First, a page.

Ideally your analysis wants to base upon a quality start. This means that the horse ran a good race under the similar or harder conditions than today. If you must use a race where the horse had excuses, make a note that he may perform better today. This will also help you to avoid using a race where a horse wins too easily without trying too hard which can offer up fractions that are not representative of the horse’s abilities.
I’ll run through an example of a sample past performance running line by running line. I have removed the information that doesn’t affect my decisions and we can assume all ten races have been run in the last nine months.
Our horse ran a heck of a race last out, but two reasons would keep me from selecting this running line. First, the race was run against a much lower class than today’s race. Second, that blazing second call time of 44.0 seconds is much faster than any other time he has run over the dirt in any other race by more than a full second.
There are two reasons to pass this race. First is class. This horse had no business running in an allowance race. Second is that today is a sprint and that this race is a route.
This race is over today’s course and only one class level below today’s conditions. Yet, this race was a route while today’s condition is a sprint.
Same course, same distance, and tougher competition, but this race is a pass as well. It was run over an off track. When I anticipate a fast track, I discount races run over wet surfaces.
Blazing fractions in a sprint at the same class! Too bad it was on the turf. Another toss.
Distance checks out, class checks out, and the surface checks out, yet our horse was (uncharacteristically) never in this one. Pass.
Not the most recent race he has had, but it is under all today’s conditions — distance, surface and class. We just need to adjust for the move from Parx to Monmouth Park.
Another route, but this one ran over an off track. Pass. As a rule of thumb I generally don’t use maiden claiming wins as a pace line, especially when it is a maiden claiming race that is not double the claiming price of today’s race.
Toss. Short race (4-1/2 furlongs) and over a muddy track make this one a pass as well.
Distance, surface, and distance check out, but a troubled trip makes it hard to use this as a gauge of the horse’s ability. Pass.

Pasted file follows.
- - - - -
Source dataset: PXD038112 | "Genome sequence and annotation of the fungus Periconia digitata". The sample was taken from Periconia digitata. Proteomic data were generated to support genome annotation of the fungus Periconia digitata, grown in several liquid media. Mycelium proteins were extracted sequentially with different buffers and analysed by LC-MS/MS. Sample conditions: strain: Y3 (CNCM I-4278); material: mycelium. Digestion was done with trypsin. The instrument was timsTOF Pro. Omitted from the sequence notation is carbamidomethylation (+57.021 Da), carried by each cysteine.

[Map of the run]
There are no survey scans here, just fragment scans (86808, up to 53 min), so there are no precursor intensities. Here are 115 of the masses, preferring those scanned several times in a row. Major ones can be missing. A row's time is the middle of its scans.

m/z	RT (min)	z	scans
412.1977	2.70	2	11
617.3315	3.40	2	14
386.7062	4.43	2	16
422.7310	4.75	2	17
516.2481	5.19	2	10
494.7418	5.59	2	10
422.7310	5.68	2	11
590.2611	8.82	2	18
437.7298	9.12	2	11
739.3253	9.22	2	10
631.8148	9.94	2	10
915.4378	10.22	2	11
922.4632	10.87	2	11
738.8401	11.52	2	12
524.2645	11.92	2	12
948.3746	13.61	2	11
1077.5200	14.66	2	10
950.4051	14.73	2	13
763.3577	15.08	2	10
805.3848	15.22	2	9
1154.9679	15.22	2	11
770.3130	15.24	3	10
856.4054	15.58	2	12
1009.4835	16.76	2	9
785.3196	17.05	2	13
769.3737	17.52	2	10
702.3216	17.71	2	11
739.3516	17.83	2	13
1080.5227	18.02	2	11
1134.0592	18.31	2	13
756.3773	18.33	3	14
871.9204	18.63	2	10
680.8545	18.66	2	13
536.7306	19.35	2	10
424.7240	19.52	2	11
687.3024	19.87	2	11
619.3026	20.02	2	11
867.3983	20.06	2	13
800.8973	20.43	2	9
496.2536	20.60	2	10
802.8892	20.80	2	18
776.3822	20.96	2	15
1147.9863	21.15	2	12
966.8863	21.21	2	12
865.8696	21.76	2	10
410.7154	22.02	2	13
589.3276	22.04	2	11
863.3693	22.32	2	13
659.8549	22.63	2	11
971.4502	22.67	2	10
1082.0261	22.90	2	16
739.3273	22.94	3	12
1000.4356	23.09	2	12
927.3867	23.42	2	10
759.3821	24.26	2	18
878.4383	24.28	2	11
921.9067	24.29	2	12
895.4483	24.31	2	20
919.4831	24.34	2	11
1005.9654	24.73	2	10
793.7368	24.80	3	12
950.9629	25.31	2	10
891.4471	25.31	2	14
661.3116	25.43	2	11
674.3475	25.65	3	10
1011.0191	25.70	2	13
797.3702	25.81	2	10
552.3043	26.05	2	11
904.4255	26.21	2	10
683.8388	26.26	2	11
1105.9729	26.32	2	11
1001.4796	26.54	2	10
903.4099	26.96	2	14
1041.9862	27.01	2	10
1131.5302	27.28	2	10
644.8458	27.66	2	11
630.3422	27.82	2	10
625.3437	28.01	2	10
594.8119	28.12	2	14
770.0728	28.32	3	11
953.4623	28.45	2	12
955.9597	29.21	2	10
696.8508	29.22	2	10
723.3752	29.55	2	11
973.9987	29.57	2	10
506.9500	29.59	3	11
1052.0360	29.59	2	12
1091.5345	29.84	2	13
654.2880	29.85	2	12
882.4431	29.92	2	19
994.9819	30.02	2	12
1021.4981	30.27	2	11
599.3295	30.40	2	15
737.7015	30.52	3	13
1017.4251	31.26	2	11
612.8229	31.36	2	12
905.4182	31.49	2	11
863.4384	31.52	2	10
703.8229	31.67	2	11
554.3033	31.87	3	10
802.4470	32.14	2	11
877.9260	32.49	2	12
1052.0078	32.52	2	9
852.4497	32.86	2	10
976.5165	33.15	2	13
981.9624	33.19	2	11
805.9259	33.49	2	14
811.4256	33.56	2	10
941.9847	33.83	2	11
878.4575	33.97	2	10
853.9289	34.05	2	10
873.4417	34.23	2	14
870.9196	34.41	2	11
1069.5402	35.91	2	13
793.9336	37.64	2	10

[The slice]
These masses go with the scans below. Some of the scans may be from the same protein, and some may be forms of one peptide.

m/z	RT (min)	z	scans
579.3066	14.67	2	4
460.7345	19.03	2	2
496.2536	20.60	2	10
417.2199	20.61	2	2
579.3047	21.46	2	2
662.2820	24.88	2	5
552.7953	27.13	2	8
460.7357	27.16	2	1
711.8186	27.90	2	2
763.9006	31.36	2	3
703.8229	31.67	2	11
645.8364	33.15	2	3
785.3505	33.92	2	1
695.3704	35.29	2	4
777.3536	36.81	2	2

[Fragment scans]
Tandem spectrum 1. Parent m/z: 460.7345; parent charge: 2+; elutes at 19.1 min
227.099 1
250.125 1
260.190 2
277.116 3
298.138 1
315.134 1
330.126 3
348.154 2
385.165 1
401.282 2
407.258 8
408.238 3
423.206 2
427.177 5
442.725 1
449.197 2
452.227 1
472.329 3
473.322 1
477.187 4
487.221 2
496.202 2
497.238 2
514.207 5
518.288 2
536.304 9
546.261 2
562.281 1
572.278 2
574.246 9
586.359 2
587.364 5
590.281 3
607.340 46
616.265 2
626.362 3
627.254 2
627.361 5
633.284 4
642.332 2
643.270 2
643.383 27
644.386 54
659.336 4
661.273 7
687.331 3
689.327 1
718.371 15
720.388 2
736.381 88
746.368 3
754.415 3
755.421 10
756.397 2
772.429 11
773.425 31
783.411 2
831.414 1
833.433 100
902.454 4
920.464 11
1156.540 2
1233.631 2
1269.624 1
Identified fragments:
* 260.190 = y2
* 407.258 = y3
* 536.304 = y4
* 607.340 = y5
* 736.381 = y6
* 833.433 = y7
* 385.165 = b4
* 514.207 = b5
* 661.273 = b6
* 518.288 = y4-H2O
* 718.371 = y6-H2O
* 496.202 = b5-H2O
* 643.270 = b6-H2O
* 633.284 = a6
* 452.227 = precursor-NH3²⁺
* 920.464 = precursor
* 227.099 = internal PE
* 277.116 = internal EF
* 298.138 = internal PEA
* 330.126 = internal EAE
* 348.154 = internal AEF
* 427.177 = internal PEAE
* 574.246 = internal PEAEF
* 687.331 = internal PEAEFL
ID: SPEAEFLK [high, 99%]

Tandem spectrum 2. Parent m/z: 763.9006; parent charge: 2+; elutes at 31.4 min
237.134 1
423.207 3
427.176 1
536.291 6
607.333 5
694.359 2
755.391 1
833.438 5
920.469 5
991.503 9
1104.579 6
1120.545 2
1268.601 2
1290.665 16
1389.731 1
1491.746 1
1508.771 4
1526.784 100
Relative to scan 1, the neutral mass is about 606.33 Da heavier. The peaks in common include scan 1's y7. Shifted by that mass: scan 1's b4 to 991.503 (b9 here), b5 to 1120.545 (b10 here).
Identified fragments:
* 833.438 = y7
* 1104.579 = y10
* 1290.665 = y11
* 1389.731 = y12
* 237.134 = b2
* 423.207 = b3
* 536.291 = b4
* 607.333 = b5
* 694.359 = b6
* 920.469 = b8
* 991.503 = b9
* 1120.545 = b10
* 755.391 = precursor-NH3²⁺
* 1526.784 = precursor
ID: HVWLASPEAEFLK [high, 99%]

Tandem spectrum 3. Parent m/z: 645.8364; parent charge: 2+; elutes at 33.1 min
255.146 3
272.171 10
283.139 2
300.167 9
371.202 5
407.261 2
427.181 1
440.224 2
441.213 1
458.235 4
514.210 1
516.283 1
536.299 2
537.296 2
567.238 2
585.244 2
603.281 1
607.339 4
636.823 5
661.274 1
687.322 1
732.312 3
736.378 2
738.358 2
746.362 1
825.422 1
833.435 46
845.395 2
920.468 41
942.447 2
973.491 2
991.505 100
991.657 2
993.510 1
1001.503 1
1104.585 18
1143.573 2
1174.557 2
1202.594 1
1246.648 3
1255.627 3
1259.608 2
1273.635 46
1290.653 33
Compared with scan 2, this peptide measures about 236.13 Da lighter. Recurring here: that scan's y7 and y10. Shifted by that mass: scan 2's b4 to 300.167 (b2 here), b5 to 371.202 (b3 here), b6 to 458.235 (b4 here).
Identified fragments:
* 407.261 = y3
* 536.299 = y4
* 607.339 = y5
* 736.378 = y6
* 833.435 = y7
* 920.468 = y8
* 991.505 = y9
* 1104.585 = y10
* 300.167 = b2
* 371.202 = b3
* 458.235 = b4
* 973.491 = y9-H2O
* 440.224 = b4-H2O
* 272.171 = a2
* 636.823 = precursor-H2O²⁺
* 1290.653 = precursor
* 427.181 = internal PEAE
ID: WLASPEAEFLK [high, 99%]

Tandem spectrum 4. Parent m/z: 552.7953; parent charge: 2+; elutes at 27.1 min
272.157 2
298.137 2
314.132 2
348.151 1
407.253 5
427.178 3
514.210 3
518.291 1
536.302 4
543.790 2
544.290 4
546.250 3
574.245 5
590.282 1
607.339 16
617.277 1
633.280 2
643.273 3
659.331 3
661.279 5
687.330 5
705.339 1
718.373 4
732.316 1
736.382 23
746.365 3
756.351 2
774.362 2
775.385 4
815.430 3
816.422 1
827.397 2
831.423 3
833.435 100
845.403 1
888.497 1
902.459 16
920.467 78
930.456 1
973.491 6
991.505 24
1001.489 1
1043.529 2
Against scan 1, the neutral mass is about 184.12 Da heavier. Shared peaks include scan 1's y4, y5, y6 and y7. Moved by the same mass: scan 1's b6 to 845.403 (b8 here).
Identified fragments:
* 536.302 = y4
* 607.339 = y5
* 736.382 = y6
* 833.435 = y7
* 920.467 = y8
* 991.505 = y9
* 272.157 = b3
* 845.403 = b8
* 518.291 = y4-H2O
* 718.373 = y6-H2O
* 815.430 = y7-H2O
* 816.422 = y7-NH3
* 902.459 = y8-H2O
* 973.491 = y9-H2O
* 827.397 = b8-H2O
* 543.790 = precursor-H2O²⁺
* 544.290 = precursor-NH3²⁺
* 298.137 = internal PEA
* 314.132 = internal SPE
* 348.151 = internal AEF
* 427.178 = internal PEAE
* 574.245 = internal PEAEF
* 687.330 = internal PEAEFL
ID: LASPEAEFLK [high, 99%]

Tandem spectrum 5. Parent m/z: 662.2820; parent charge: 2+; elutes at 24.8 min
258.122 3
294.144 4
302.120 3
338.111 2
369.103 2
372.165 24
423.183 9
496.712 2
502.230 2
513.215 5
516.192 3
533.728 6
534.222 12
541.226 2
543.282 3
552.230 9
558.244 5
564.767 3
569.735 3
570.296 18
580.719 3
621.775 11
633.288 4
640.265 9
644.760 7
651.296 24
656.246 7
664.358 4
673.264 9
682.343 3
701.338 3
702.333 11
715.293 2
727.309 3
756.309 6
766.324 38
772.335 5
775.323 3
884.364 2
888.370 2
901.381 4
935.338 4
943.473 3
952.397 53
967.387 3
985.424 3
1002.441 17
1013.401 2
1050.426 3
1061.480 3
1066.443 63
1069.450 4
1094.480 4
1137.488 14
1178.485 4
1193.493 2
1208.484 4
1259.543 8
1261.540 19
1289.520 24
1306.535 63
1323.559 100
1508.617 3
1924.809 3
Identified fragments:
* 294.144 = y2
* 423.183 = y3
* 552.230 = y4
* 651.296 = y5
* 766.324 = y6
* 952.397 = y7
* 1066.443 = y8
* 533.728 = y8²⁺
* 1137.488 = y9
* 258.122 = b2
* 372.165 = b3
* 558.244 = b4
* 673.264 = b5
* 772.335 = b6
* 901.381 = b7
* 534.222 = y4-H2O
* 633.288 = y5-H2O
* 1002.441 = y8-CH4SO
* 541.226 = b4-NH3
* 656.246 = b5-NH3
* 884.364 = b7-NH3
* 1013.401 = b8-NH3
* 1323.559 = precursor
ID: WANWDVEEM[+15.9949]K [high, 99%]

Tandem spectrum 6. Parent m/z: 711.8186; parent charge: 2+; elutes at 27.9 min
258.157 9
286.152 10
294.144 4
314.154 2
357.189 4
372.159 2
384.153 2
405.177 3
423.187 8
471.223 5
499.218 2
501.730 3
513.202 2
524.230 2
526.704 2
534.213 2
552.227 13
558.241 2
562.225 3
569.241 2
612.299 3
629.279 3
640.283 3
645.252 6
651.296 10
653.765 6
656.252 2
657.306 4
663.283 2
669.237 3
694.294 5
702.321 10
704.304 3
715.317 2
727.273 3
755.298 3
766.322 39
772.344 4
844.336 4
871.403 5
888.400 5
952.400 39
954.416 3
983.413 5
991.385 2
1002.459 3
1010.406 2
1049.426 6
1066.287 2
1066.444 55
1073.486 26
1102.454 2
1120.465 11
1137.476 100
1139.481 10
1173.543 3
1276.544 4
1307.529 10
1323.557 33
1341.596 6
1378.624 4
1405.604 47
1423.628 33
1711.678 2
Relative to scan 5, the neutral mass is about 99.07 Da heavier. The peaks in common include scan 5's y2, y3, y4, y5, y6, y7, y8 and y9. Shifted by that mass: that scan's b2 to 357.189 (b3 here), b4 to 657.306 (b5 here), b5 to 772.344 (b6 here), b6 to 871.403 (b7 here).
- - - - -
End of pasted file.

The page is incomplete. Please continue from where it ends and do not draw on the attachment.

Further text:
Verdict? Use Line 7. It is the closest to today’s condition and the horse ran a clean race without any trouble and there were no atypical fractions.
Assessing the pace of horses with limited applicable running lines is not always easy. Knowing when to allow for improvement on younger horses and to excuse races that are not a great fit is key to establishing the probable pace scenarios. If you can get comfortable making these judgement calls you will be well on your way to making a living playing the races!
Ray Wallin is a licensed civil engineer and part-time handicapper who has had a presence on the Web since 2000 for various sports and horse racing websites and through his personal blog. Introduced to the sport over the course of a misspent teenage summer at Monmouth Park by his Uncle Dutch, a professional gambler, he quickly fell in love with racing and has been handicapping for over 25 years.
Ray’s background in engineering, along with his meticulous nature and fascination with numbers, parlay into his ability to analyze data; keep records; notice emerging trends; and find new handicapping angles and figures. While specializing in thoroughbred racing, Ray also handicaps harness racing, Quarter Horse racing, baseball, football, hockey, and has been rumored to have calculated the speed and pace ratings on two squirrels running through his backyard.
Ray likes focusing on pace and angle plays while finding the middle ground between the art and science of handicapping. When he is not crunching numbers, Ray enjoys spending time with his family, cheering on his alma mater (Rutgers University), fishing, and playing golf.
Ray’s blog, which focuses on his quest to make it to the NHC Finals while trying to improve his handicapping abilities can be found at www.jerseycapper.blogspot.com Ray can also be found on Twitter (@rayw76) and can be reached via email at email@example.com.